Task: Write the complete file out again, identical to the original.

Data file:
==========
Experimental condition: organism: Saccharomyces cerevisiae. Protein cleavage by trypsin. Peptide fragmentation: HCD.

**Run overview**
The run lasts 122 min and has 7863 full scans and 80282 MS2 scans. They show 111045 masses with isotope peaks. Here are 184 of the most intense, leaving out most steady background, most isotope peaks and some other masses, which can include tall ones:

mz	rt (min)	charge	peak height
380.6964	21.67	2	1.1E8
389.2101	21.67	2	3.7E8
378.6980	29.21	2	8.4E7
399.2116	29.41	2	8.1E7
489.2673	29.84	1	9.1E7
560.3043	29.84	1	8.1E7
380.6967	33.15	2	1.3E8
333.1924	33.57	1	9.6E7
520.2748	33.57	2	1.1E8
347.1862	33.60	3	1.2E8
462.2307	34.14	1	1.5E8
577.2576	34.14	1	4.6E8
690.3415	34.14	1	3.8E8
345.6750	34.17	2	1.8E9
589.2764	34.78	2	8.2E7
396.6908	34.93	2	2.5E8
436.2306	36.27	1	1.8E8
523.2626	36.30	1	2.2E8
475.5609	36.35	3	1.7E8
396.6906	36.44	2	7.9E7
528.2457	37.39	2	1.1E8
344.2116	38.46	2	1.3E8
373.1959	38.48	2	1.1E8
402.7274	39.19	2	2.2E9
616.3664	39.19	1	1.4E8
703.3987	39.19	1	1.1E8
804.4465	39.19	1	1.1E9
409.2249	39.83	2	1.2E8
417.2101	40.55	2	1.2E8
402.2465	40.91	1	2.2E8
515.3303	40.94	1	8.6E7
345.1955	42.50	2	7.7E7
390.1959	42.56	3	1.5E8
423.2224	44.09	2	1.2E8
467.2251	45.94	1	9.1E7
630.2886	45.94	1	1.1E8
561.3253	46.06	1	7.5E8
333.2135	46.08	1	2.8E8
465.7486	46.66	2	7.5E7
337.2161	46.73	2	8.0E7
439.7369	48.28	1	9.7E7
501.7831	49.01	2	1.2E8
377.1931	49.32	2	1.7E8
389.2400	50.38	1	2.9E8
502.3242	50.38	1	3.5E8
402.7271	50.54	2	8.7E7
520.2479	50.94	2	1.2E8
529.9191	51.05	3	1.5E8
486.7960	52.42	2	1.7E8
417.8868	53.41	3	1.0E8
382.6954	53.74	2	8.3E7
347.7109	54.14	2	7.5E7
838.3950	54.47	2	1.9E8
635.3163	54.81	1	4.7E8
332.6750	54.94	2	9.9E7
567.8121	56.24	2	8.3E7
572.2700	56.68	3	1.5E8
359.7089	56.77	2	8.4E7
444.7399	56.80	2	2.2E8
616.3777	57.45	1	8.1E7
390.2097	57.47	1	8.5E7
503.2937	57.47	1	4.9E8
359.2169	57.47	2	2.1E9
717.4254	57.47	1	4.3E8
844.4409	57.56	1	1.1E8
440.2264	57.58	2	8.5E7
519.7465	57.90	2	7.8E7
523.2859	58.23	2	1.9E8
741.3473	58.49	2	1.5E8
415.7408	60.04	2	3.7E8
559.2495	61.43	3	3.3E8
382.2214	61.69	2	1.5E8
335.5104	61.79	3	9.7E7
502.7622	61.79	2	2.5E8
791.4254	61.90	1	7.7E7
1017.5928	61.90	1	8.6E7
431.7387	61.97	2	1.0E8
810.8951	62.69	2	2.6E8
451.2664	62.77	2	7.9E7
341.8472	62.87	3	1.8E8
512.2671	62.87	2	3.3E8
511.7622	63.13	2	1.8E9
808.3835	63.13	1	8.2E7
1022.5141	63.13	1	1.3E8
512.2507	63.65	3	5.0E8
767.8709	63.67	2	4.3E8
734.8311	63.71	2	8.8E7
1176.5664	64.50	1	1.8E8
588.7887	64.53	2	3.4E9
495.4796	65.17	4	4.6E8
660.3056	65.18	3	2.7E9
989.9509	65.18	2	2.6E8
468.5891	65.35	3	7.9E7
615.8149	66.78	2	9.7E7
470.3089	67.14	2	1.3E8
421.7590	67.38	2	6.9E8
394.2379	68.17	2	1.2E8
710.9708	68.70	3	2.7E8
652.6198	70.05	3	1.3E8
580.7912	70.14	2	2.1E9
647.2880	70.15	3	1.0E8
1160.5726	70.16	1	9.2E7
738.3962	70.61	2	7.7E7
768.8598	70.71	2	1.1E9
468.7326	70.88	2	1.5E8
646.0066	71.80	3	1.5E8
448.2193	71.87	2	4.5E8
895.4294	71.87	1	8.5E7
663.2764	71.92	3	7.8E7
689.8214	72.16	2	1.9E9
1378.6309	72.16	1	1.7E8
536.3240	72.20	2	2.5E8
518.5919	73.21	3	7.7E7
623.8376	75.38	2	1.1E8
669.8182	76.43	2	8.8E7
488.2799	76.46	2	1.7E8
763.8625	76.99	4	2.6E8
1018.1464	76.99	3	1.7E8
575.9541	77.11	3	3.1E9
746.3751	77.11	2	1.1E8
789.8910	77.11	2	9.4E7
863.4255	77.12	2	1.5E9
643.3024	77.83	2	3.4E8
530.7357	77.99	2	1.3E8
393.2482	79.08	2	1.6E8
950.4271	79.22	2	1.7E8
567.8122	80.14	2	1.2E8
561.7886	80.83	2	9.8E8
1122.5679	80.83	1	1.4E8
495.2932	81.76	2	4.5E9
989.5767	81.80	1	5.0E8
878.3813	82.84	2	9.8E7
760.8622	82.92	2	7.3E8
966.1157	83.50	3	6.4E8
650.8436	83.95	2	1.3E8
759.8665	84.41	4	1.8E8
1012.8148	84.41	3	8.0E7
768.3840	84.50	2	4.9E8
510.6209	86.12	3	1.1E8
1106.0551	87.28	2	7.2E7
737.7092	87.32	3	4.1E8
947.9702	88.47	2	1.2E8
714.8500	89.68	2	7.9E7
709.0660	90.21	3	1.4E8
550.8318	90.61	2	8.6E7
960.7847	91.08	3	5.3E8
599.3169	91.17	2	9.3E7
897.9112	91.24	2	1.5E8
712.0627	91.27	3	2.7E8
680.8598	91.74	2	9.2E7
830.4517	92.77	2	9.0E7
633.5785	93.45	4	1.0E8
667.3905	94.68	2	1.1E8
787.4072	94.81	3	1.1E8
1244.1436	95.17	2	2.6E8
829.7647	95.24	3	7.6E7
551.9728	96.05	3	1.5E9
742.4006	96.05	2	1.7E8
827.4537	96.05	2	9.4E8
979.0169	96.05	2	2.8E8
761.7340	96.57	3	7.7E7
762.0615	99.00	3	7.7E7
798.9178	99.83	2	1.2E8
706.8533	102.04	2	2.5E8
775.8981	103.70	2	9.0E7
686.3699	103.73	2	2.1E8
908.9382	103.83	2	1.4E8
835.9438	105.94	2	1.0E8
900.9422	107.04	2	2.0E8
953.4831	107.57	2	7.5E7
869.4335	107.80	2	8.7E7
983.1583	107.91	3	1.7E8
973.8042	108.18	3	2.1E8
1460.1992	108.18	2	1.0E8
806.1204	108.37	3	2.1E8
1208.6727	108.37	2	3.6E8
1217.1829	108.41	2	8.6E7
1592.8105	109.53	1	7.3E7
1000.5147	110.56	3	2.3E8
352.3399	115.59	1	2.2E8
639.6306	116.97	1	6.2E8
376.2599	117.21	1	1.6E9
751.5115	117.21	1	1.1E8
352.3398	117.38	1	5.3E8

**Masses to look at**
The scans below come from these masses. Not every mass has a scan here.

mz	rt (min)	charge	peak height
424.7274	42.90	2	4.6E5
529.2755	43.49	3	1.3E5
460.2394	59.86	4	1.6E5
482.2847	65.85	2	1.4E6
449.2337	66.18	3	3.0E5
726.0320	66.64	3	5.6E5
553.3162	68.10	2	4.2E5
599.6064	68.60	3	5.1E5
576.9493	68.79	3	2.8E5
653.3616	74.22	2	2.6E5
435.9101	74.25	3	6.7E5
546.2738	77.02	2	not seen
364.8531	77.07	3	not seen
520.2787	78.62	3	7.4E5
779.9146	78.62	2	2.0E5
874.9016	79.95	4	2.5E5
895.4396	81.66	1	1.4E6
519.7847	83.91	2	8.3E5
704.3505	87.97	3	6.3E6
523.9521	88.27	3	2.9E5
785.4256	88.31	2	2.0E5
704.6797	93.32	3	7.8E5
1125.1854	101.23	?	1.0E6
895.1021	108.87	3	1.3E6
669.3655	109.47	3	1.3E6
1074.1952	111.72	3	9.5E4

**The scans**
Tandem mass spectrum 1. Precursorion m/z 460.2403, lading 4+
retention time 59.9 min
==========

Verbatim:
Experimental condition: organism: Saccharomyces cerevisiae. Protein cleavage by trypsin. Peptide fragmentation: HCD.

**Run overview**
The run lasts 122 min and has 7863 full scans and 80282 MS2 scans. They show 111045 masses with isotope peaks. Here are 184 of the most intense, leaving out most steady background, most isotope peaks and some other masses, which can include tall ones:

mz	rt (min)	charge	peak height
380.6964	21.67	2	1.1E8
389.2101	21.67	2	3.7E8
378.6980	29.21	2	8.4E7
399.2116	29.41	2	8.1E7
489.2673	29.84	1	9.1E7
560.3043	29.84	1	8.1E7
380.6967	33.15	2	1.3E8
333.1924	33.57	1	9.6E7
520.2748	33.57	2	1.1E8
347.1862	33.60	3	1.2E8
462.2307	34.14	1	1.5E8
577.2576	34.14	1	4.6E8
690.3415	34.14	1	3.8E8
345.6750	34.17	2	1.8E9
589.2764	34.78	2	8.2E7
396.6908	34.93	2	2.5E8
436.2306	36.27	1	1.8E8
523.2626	36.30	1	2.2E8
475.5609	36.35	3	1.7E8
396.6906	36.44	2	7.9E7
528.2457	37.39	2	1.1E8
344.2116	38.46	2	1.3E8
373.1959	38.48	2	1.1E8
402.7274	39.19	2	2.2E9
616.3664	39.19	1	1.4E8
703.3987	39.19	1	1.1E8
804.4465	39.19	1	1.1E9
409.2249	39.83	2	1.2E8
417.2101	40.55	2	1.2E8
402.2465	40.91	1	2.2E8
515.3303	40.94	1	8.6E7
345.1955	42.50	2	7.7E7
390.1959	42.56	3	1.5E8
423.2224	44.09	2	1.2E8
467.2251	45.94	1	9.1E7
630.2886	45.94	1	1.1E8
561.3253	46.06	1	7.5E8
333.2135	46.08	1	2.8E8
465.7486	46.66	2	7.5E7
337.2161	46.73	2	8.0E7
439.7369	48.28	1	9.7E7
501.7831	49.01	2	1.2E8
377.1931	49.32	2	1.7E8
389.2400	50.38	1	2.9E8
502.3242	50.38	1	3.5E8
402.7271	50.54	2	8.7E7
520.2479	50.94	2	1.2E8
529.9191	51.05	3	1.5E8
486.7960	52.42	2	1.7E8
417.8868	53.41	3	1.0E8
382.6954	53.74	2	8.3E7
347.7109	54.14	2	7.5E7
838.3950	54.47	2	1.9E8
635.3163	54.81	1	4.7E8
332.6750	54.94	2	9.9E7
567.8121	56.24	2	8.3E7
572.2700	56.68	3	1.5E8
359.7089	56.77	2	8.4E7
444.7399	56.80	2	2.2E8
616.3777	57.45	1	8.1E7
390.2097	57.47	1	8.5E7
503.2937	57.47	1	4.9E8
359.2169	57.47	2	2.1E9
717.4254	57.47	1	4.3E8
844.4409	57.56	1	1.1E8
440.2264	57.58	2	8.5E7
519.7465	57.90	2	7.8E7
523.2859	58.23	2	1.9E8
741.3473	58.49	2	1.5E8
415.7408	60.04	2	3.7E8
559.2495	61.43	3	3.3E8
382.2214	61.69	2	1.5E8
335.5104	61.79	3	9.7E7
502.7622	61.79	2	2.5E8
791.4254	61.90	1	7.7E7
1017.5928	61.90	1	8.6E7
431.7387	61.97	2	1.0E8
810.8951	62.69	2	2.6E8
451.2664	62.77	2	7.9E7
341.8472	62.87	3	1.8E8
512.2671	62.87	2	3.3E8
511.7622	63.13	2	1.8E9
808.3835	63.13	1	8.2E7
1022.5141	63.13	1	1.3E8
512.2507	63.65	3	5.0E8
767.8709	63.67	2	4.3E8
734.8311	63.71	2	8.8E7
1176.5664	64.50	1	1.8E8
588.7887	64.53	2	3.4E9
495.4796	65.17	4	4.6E8
660.3056	65.18	3	2.7E9
989.9509	65.18	2	2.6E8
468.5891	65.35	3	7.9E7
615.8149	66.78	2	9.7E7
470.3089	67.14	2	1.3E8
421.7590	67.38	2	6.9E8
394.2379	68.17	2	1.2E8
710.9708	68.70	3	2.7E8
652.6198	70.05	3	1.3E8
580.7912	70.14	2	2.1E9
647.2880	70.15	3	1.0E8
1160.5726	70.16	1	9.2E7
738.3962	70.61	2	7.7E7
768.8598	70.71	2	1.1E9
468.7326	70.88	2	1.5E8
646.0066	71.80	3	1.5E8
448.2193	71.87	2	4.5E8
895.4294	71.87	1	8.5E7
663.2764	71.92	3	7.8E7
689.8214	72.16	2	1.9E9
1378.6309	72.16	1	1.7E8
536.3240	72.20	2	2.5E8
518.5919	73.21	3	7.7E7
623.8376	75.38	2	1.1E8
669.8182	76.43	2	8.8E7
488.2799	76.46	2	1.7E8
763.8625	76.99	4	2.6E8
1018.1464	76.99	3	1.7E8
575.9541	77.11	3	3.1E9
746.3751	77.11	2	1.1E8
789.8910	77.11	2	9.4E7
863.4255	77.12	2	1.5E9
643.3024	77.83	2	3.4E8
530.7357	77.99	2	1.3E8
393.2482	79.08	2	1.6E8
950.4271	79.22	2	1.7E8
567.8122	80.14	2	1.2E8
561.7886	80.83	2	9.8E8
1122.5679	80.83	1	1.4E8
495.2932	81.76	2	4.5E9
989.5767	81.80	1	5.0E8
878.3813	82.84	2	9.8E7
760.8622	82.92	2	7.3E8
966.1157	83.50	3	6.4E8
650.8436	83.95	2	1.3E8
759.8665	84.41	4	1.8E8
1012.8148	84.41	3	8.0E7
768.3840	84.50	2	4.9E8
510.6209	86.12	3	1.1E8
1106.0551	87.28	2	7.2E7
737.7092	87.32	3	4.1E8
947.9702	88.47	2	1.2E8
714.8500	89.68	2	7.9E7
709.0660	90.21	3	1.4E8
550.8318	90.61	2	8.6E7
960.7847	91.08	3	5.3E8
599.3169	91.17	2	9.3E7
897.9112	91.24	2	1.5E8
712.0627	91.27	3	2.7E8
680.8598	91.74	2	9.2E7
830.4517	92.77	2	9.0E7
633.5785	93.45	4	1.0E8
667.3905	94.68	2	1.1E8
787.4072	94.81	3	1.1E8
1244.1436	95.17	2	2.6E8
829.7647	95.24	3	7.6E7
551.9728	96.05	3	1.5E9
742.4006	96.05	2	1.7E8
827.4537	96.05	2	9.4E8
979.0169	96.05	2	2.8E8
761.7340	96.57	3	7.7E7
762.0615	99.00	3	7.7E7
798.9178	99.83	2	1.2E8
706.8533	102.04	2	2.5E8
775.8981	103.70	2	9.0E7
686.3699	103.73	2	2.1E8
908.9382	103.83	2	1.4E8
835.9438	105.94	2	1.0E8
900.9422	107.04	2	2.0E8
953.4831	107.57	2	7.5E7
869.4335	107.80	2	8.7E7
983.1583	107.91	3	1.7E8
973.8042	108.18	3	2.1E8
1460.1992	108.18	2	1.0E8
806.1204	108.37	3	2.1E8
1208.6727	108.37	2	3.6E8
1217.1829	108.41	2	8.6E7
1592.8105	109.53	1	7.3E7
1000.5147	110.56	3	2.3E8
352.3399	115.59	1	2.2E8
639.6306	116.97	1	6.2E8
376.2599	117.21	1	1.6E9
751.5115	117.21	1	1.1E8
352.3398	117.38	1	5.3E8

**Masses to look at**
The scans below come from these masses. Not every mass has a scan here.

mz	rt (min)	charge	peak height
424.7274	42.90	2	4.6E5
529.2755	43.49	3	1.3E5
460.2394	59.86	4	1.6E5
482.2847	65.85	2	1.4E6
449.2337	66.18	3	3.0E5
726.0320	66.64	3	5.6E5
553.3162	68.10	2	4.2E5
599.6064	68.60	3	5.1E5
576.9493	68.79	3	2.8E5
653.3616	74.22	2	2.6E5
435.9101	74.25	3	6.7E5
546.2738	77.02	2	not seen
364.8531	77.07	3	not seen
520.2787	78.62	3	7.4E5
779.9146	78.62	2	2.0E5
874.9016	79.95	4	2.5E5
895.4396	81.66	1	1.4E6
519.7847	83.91	2	8.3E5
704.3505	87.97	3	6.3E6
523.9521	88.27	3	2.9E5
785.4256	88.31	2	2.0E5
704.6797	93.32	3	7.8E5
1125.1854	101.23	?	1.0E6
895.1021	108.87	3	1.3E6
669.3655	109.47	3	1.3E6
1074.1952	111.72	3	9.5E4

**The scans**
Tandem mass spectrum 1. Precursorion m/z 460.2403, lading 4+
retention time 59.9 min